Nagasaki is famous for many historical places; however, If you are looking for a place where you can visit with little children who are getting bored of history lessons, I really recommend you a zoo called Nagasaki Bio Park. It is the most amazing zoo that I have ever been to. I found this zoo when I was travelling from Nagasaki to Sasebo by a car and I found a sign saying “Nagasaki Bio Park” in the middle of nowhere. It is different from an ordinary zoo which every animals are retained inside of cages and even fences are standing in between you and the cages. Nagasaki Bio Park do not carry crazy animals like lions and cheetahs, but you would be amazed by how close you can get to animals. You can even feed them by yourselves.
Once you are in the park, you might think there are nothing to look at, just a forest. The amazingness starts when you enter Flower Dome where all sorts of tropical plants and exotic butterflies welcome visitors to the park. After going through beautiful greenhouse, you start seeing animals here and there.
Wherever you can feed animals, you find Gachapon machine nearby. You pay 100 yen to get a capsule filled with food for animals. You can hand-feed animals such as lemurs, squirrel monkeys, kangaroos, capybaras and a lot more. There are so many Gachapon machines in the park, so you feel like you are playing a treasure hunt.
The first animal you might get really excited to feed is the lemur. You will be testing your luck when you are going to feed lemurs since they spit at you like a firing gun. Luckily I didn’t get spat at but if you are interested, check out videos of lemur spitting before getting too close to lemurs!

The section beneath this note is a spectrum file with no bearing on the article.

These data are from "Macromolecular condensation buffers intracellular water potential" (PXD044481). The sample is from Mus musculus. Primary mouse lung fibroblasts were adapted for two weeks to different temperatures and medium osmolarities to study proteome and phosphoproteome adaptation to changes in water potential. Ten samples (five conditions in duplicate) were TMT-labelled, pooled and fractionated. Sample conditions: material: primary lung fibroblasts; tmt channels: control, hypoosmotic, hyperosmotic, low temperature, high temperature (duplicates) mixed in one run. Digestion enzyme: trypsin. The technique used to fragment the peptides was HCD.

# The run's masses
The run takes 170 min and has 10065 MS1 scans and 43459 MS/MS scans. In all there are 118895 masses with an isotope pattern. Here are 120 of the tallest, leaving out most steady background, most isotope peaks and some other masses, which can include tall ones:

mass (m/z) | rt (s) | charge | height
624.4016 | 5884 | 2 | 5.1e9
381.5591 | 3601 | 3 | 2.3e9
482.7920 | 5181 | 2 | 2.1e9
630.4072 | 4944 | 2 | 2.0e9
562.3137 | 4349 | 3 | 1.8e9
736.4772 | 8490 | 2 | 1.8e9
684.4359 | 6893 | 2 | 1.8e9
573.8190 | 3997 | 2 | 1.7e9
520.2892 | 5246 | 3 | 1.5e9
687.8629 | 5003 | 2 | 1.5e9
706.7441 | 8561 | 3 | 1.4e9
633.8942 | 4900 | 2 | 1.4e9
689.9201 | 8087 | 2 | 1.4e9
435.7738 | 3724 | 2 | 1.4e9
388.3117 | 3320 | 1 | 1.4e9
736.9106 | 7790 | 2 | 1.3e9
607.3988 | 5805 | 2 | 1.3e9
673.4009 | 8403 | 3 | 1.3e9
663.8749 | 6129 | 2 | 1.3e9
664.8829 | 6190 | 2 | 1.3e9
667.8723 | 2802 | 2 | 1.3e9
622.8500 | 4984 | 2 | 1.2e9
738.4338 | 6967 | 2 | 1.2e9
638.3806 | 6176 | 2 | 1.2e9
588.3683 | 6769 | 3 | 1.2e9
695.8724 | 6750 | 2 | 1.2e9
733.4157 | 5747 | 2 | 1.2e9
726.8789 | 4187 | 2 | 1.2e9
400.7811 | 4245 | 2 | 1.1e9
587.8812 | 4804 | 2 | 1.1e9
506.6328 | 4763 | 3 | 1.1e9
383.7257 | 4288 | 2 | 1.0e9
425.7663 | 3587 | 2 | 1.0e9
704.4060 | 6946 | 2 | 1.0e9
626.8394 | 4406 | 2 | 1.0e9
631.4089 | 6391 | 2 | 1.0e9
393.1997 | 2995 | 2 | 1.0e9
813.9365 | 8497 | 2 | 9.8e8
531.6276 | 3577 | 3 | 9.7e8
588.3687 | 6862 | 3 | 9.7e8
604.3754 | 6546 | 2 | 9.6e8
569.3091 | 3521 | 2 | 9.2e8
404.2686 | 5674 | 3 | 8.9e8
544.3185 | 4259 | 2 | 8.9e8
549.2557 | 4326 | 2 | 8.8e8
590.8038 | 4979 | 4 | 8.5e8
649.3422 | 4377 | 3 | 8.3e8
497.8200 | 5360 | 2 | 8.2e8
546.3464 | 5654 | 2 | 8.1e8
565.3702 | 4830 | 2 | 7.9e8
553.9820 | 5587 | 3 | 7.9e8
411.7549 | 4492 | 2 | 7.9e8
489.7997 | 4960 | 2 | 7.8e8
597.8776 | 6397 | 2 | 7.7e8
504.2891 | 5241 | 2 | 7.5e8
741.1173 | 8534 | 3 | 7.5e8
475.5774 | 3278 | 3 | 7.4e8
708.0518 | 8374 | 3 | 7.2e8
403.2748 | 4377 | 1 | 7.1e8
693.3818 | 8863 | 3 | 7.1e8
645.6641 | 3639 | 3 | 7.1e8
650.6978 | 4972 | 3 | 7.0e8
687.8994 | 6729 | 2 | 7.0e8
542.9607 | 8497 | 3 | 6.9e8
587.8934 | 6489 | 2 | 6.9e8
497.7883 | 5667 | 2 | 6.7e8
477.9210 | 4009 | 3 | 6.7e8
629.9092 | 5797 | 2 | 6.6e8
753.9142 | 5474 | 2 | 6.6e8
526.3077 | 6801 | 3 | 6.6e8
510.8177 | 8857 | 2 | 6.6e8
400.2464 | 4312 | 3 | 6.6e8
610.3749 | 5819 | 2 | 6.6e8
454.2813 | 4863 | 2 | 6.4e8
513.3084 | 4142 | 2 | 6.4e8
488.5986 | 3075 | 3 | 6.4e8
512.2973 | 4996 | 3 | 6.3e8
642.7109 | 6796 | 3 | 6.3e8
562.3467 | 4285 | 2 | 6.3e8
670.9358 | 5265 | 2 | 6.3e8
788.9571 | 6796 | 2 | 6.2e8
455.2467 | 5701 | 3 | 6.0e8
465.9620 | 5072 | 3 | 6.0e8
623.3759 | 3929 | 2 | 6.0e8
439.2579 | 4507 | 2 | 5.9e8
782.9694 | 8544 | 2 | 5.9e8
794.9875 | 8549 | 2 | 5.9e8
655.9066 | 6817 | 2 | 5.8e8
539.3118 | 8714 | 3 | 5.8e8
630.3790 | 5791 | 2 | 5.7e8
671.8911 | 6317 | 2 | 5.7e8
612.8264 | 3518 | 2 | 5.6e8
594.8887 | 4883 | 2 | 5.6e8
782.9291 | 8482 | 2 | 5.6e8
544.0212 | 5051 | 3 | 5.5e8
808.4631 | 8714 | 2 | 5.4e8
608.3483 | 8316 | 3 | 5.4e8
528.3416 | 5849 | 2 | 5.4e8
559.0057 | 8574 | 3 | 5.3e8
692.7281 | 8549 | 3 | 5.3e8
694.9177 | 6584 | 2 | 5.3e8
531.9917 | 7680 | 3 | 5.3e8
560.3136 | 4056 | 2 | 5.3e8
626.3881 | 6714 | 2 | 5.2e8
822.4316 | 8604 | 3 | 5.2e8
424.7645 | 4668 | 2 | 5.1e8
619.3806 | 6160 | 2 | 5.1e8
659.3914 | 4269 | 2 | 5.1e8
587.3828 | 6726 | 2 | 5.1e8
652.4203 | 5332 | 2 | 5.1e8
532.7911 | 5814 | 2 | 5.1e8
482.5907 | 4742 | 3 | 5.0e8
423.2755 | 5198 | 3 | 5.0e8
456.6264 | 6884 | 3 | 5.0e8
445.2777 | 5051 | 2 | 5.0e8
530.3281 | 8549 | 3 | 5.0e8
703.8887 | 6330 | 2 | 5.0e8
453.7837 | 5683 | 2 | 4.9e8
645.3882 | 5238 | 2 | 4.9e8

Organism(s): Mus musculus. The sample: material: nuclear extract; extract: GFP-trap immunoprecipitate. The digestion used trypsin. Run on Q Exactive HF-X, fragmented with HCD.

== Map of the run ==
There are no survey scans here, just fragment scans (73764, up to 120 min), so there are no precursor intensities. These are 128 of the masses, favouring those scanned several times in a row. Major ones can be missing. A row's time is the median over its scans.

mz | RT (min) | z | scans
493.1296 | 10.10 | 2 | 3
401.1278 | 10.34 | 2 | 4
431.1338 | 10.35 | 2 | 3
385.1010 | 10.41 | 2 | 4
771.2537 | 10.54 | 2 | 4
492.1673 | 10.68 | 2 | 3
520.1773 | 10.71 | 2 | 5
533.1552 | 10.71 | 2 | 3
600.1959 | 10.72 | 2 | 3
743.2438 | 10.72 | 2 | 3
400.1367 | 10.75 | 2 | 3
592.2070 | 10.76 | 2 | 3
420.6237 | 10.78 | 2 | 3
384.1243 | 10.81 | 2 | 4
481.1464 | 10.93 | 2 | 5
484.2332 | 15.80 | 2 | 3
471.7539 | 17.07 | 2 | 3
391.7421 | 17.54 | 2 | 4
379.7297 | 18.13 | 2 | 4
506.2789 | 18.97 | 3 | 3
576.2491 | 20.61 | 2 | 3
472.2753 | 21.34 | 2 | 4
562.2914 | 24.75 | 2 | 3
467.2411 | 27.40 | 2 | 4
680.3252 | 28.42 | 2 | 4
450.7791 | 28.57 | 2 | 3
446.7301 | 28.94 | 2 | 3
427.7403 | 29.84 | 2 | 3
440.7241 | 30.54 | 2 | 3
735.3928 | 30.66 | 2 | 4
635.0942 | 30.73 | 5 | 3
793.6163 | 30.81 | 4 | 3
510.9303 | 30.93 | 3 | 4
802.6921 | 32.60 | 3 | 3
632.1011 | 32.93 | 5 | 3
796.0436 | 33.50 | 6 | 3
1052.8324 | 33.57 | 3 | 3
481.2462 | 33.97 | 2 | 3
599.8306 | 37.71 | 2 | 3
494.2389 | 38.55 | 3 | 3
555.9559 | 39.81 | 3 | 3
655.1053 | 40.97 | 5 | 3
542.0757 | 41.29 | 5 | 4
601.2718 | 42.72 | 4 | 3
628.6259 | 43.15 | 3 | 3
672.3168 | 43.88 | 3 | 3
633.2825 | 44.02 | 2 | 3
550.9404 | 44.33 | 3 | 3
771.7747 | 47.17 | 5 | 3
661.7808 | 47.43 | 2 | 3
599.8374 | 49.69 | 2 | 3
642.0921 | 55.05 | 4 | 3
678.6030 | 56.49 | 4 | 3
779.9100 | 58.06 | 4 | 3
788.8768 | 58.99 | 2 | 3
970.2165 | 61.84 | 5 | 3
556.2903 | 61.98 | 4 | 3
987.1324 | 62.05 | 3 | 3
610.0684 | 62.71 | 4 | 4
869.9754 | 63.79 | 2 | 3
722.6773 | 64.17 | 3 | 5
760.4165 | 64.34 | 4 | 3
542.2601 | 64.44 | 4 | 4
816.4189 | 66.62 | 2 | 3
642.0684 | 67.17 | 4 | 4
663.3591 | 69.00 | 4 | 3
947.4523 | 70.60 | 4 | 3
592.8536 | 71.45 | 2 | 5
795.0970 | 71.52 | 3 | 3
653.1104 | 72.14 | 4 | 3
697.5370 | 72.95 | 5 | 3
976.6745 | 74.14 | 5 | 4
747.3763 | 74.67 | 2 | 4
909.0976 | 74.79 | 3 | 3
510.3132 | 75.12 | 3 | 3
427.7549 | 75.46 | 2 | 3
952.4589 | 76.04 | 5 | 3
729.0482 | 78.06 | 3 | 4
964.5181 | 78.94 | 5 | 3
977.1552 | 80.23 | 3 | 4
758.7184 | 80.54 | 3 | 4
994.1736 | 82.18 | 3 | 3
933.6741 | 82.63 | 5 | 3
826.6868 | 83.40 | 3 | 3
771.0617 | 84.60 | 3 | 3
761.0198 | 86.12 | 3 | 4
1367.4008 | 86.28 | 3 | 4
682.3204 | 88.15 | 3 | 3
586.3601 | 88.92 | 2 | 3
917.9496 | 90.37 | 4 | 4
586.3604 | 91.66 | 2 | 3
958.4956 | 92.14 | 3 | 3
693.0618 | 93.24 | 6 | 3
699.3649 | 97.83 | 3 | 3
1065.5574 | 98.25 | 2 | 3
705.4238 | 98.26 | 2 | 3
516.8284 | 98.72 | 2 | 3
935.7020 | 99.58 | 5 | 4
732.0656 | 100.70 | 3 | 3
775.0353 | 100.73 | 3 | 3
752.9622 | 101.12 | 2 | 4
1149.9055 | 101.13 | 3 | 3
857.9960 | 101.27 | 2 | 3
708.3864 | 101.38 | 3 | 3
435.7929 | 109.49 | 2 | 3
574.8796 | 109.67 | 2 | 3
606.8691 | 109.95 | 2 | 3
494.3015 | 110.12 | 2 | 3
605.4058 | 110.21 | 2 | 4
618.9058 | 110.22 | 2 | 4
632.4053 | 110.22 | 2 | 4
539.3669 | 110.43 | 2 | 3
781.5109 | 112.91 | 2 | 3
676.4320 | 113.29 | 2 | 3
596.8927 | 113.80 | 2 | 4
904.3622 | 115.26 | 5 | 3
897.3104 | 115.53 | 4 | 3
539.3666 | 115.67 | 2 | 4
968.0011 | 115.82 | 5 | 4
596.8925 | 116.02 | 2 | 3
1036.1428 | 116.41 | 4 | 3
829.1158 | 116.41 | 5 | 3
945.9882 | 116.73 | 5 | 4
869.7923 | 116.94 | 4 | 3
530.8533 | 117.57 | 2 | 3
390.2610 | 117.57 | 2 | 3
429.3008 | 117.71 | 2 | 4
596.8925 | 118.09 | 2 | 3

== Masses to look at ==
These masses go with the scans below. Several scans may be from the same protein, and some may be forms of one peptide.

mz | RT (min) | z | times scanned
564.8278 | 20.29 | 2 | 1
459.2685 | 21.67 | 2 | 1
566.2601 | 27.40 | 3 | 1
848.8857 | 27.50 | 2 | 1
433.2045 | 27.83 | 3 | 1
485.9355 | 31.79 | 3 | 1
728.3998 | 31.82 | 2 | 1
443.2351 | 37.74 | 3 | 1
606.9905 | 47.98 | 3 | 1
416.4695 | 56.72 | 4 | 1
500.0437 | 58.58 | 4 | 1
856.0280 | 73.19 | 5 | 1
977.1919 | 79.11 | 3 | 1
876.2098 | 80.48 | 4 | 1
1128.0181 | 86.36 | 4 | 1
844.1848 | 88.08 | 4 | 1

Probably you have seen cute photos and videos of capybaras in hot springs in Japan. At Nagasaki Bio Park, you can get inside of capybara area where you can pet them and feed them. You would be amazed by how large full grown capybaras are; although, you have heard capybaras are the largest Rodentia in the world. If you are going to feed them, watch out for your fingers they get really aggressive once they see food in your hand. Until then they are calmly laying on the berries and don’t mind to be pat at.
Since you are going to encounter so many animals and going to have a lot of fun feeding them, I recommend you to wash your hands anytime you find water fountains after feeding animals.
I could spend only three hours at Nagasaki Bio Park and probably missed out so many things since there are about 2000 animals kept in the park with 200 different species. Although the most exciting thing was to feed the animals, Nagasaki Bio Park is also educative in how they maintain wild animals as close to their natural habitats as possible. If you are interested to visit the park, make a plan to spend a whole day just for Nagasaki Bio Park.
For opening dates, admission fees and other basic information, please check here: http://www.biopark.co.jp/en/